Why did you decide to attend the Hue Design Summit?

I decided to attend the HUE Design Summit because I believe in the collective power of black

people, particularly black creatives. It was very, very important to me to be surrounded by other

black designers so that I could connect with them, share in their experiences, and learn from their

collective wisdom.

Was it worth your time?

It was extremely worth my time! Those two days at the design summit are in my top five most

cherished experiences.

How did you pay for it?

Regarding paying for the conference, I will be honest: I did not pay for it! To make a long story short,

Tiffany Ricks, one of the conference coordinators, put a message in a black design group asking if

there were any local Atlanta design students interested in attending. It was a mini contest of sorts.

After seeing her message, I jumped at the chance and reposted the HUE graphic as she asked. I

then Facebook messaged her and told her a bit about myself. A few days later, she informed me that

I won the contest and that I could attend the conference free of cost. The universe works in

mysterious ways!

What else do you do creatively?

I sing regularly, dance occasionally, paint, and co-write fantasy campaigns with a group of friends!

What are the challenges you face as an African American illustrator and designer?

The challenges are in abundance, unfortunately. It’s difficult, being a young black designer and

illustrator, who also happens to be a woman. My work may not be taken as seriously when

compared to my white and/or male counterparts for example. Or people may not consider me for

projects in which I’d be a perfect fit, despite my quality of work.

In a way, I find that I must work harder to prove myself as a capable designer and illustrator. The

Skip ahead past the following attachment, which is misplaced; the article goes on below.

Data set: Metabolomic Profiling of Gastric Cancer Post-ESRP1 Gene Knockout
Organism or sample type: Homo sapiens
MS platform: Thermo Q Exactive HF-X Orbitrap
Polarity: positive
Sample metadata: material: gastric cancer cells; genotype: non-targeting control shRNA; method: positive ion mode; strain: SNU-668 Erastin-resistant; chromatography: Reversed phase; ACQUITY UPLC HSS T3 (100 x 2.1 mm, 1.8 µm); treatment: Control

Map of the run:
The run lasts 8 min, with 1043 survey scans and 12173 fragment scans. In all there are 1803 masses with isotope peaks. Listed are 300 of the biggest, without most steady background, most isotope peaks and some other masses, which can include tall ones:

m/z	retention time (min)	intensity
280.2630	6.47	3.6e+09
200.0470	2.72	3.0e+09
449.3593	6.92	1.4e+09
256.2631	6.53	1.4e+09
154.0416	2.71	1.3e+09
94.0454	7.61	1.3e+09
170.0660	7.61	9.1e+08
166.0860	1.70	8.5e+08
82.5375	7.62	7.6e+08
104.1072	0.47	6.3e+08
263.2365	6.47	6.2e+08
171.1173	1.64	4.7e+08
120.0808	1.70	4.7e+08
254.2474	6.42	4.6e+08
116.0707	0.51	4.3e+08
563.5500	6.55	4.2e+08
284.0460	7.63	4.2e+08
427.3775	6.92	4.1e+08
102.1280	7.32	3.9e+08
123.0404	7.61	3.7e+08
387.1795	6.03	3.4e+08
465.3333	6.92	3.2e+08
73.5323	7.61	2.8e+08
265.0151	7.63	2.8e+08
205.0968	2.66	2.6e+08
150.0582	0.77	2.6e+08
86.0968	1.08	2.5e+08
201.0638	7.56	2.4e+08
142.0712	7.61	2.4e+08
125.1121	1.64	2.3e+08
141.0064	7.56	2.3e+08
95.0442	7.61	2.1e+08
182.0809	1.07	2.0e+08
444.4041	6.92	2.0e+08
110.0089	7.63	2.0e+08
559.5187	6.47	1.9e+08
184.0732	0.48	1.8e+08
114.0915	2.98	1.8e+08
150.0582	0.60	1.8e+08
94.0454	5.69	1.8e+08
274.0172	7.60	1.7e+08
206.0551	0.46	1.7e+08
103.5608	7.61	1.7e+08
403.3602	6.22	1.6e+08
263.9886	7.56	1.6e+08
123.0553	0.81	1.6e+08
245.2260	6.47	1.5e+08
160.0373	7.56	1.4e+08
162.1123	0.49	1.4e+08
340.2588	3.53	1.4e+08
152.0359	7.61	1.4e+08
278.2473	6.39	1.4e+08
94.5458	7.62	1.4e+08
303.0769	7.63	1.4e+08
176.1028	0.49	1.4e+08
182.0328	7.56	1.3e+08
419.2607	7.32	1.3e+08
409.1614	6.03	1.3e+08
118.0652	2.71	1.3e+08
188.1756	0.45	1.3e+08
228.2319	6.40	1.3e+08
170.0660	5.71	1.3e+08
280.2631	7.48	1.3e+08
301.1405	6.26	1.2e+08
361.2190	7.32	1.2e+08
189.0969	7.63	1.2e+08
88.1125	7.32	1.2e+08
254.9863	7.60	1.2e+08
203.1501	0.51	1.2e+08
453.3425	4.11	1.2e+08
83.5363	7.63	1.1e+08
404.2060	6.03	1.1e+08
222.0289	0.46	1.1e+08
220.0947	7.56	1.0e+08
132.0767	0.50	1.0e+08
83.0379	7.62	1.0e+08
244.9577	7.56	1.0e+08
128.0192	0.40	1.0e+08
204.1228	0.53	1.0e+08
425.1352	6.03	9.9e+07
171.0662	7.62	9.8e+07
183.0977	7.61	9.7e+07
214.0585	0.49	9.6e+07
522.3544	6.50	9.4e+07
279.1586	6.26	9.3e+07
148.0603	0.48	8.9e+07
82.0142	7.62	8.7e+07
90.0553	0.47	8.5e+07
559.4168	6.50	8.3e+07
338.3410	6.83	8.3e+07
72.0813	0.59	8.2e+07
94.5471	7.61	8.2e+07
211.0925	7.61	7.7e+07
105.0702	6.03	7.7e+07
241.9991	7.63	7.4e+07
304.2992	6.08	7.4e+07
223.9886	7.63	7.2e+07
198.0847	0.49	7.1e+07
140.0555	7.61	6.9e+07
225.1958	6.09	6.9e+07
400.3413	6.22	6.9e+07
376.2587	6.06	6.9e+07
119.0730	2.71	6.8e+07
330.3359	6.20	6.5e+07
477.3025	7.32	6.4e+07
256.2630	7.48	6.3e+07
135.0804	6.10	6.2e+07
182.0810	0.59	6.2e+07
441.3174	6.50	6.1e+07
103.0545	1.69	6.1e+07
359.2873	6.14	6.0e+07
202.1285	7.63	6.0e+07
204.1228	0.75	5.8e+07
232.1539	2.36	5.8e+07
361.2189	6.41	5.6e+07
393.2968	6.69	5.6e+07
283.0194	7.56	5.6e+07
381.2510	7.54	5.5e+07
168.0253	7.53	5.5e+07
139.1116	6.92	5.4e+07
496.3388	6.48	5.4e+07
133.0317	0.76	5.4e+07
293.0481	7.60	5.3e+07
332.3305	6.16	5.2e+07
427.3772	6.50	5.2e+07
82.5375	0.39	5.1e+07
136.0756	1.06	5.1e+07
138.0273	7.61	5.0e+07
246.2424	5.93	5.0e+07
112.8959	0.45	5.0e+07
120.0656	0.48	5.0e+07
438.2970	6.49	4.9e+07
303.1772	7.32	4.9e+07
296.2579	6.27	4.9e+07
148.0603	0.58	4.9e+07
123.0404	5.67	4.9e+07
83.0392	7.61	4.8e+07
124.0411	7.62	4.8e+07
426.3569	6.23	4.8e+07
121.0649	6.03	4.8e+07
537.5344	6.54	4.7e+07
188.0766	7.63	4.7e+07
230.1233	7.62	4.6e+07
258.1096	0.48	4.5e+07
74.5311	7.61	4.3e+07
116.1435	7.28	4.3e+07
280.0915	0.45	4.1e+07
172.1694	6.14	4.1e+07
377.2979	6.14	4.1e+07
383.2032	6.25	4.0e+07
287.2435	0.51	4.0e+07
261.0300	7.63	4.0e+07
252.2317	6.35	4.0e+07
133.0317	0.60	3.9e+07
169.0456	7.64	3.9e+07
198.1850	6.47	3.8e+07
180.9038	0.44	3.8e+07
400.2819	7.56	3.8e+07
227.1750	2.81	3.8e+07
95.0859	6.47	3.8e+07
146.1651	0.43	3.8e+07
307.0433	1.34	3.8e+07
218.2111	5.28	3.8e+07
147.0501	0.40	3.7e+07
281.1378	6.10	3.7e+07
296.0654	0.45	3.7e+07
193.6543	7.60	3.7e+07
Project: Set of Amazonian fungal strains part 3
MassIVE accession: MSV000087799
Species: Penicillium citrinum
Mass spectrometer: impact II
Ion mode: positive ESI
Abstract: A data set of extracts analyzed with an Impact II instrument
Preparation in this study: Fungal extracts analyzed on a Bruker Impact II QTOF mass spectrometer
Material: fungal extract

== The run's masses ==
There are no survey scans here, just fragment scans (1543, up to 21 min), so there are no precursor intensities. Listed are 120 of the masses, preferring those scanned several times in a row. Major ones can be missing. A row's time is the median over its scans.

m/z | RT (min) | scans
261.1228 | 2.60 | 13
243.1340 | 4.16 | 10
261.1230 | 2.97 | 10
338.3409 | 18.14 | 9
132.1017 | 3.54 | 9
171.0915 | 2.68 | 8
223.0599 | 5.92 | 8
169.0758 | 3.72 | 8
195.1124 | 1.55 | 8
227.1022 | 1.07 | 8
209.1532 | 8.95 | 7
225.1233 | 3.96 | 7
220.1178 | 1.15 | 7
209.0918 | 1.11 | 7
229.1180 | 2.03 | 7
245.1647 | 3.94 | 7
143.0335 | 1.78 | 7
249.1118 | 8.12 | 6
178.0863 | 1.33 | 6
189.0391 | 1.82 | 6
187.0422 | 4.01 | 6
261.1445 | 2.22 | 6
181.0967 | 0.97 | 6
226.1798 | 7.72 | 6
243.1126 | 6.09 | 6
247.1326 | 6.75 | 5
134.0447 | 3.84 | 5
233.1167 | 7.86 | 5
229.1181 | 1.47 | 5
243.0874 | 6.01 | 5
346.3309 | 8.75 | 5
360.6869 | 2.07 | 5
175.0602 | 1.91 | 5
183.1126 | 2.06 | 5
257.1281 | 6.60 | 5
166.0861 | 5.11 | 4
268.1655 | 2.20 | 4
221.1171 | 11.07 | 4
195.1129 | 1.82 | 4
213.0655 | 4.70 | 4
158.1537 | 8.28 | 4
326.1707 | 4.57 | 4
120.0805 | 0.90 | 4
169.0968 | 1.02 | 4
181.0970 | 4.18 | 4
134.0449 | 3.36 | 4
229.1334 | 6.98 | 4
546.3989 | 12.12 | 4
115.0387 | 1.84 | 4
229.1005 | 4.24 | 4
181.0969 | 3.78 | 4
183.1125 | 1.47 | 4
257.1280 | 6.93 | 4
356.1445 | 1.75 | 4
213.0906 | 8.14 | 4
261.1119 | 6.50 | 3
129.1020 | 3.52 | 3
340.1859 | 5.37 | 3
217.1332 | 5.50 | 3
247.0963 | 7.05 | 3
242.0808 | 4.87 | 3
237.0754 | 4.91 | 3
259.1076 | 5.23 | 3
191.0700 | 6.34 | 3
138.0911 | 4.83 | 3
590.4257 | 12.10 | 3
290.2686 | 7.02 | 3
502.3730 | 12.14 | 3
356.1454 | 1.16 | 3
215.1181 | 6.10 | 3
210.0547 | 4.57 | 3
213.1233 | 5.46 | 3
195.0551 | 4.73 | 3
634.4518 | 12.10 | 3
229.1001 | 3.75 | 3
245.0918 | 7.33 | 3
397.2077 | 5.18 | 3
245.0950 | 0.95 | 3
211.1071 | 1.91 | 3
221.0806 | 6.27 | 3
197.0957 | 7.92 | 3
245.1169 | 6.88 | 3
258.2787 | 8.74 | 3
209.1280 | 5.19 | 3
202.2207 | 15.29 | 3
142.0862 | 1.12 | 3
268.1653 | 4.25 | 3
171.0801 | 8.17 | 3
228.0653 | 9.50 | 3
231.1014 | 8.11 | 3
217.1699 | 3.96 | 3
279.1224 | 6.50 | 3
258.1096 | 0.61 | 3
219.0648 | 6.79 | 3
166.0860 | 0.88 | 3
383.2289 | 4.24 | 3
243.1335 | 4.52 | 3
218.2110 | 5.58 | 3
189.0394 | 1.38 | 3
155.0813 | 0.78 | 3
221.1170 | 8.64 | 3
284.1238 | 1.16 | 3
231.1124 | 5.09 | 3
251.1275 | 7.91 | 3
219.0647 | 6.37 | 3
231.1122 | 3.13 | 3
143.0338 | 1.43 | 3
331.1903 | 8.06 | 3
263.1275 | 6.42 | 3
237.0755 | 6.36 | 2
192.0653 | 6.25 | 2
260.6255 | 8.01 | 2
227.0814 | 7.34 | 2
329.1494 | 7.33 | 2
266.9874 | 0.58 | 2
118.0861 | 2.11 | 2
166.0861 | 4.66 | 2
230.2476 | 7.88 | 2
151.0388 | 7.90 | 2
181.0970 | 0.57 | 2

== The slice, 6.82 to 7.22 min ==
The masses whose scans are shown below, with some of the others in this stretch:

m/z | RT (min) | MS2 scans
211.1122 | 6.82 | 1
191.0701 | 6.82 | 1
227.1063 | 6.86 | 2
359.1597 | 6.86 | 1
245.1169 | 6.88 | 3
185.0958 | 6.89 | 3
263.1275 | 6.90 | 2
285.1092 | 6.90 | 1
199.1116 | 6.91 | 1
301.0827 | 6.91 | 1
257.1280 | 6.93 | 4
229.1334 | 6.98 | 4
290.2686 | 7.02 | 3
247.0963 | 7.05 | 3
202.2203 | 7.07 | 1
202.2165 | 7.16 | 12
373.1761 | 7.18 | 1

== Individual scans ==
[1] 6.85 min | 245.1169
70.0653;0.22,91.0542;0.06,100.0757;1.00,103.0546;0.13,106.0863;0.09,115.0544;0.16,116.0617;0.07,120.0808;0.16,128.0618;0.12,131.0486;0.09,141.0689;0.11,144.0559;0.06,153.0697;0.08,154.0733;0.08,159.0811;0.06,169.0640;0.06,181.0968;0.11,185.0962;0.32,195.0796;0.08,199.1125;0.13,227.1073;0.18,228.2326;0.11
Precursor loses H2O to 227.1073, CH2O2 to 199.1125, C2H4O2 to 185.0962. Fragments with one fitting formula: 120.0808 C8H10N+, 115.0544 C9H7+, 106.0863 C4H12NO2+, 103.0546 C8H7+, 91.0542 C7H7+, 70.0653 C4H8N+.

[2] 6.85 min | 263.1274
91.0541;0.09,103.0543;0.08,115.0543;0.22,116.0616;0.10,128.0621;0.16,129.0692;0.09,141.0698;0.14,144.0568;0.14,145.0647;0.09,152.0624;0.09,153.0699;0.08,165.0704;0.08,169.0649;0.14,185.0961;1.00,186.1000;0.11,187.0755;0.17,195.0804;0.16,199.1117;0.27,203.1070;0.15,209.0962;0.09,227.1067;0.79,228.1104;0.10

common phrase “work twice as hard to gain half as much” comes to mind. My work is not allowed to

be mediocre, it must be extraordinary for me to successfully make my way in this field. I’m up to the

challenge of course, but it’s daunting nonetheless.

Do you have African American mentors who are successful creatives?

Of course! Of note is Nakita Pope, whom I met through AIGA’s mentorship program. She’s been an

amazing source of help and support in my journey and is always there when I need her. Through

her work with her design firm, Branding Chicks, I’ve learned more about different types of design

projects I can take on to boost my portfolio and the black community as a whole.

New additions to my list of creative African American mentors are Gail Anderson and Terrence

Moline. In the short time, I’ve known them, they’ve offered valuable advice on my work and how to

conduct myself as a professional. I hope to expand this list as time goes on and my network grows!

How did you find them?

I found Nakita through AIGA’s yearly mentorship program, and I found Terrence and Gail at my time
at the HUE Design Conference.

We commissioned Eddie Battle to do your illustration. It was kinda by coincidence because we picked him first. Then we saw Y’all liked each other’s work on Instagram. What do you think of the illustration?

Eddie Battle’s illustrations are beautiful, I’m constantly amazed by this talent. He can capture the

likeness of a person so well, while also adhering to his specific style. I’m looking forward to seeing

his illustration of me, and making it my profile picture on Facebook!

Where can people find you?

I show most of my work and process on Instagram, where my profile is @ksoanimation. One can view

more of my work on my portfolio site.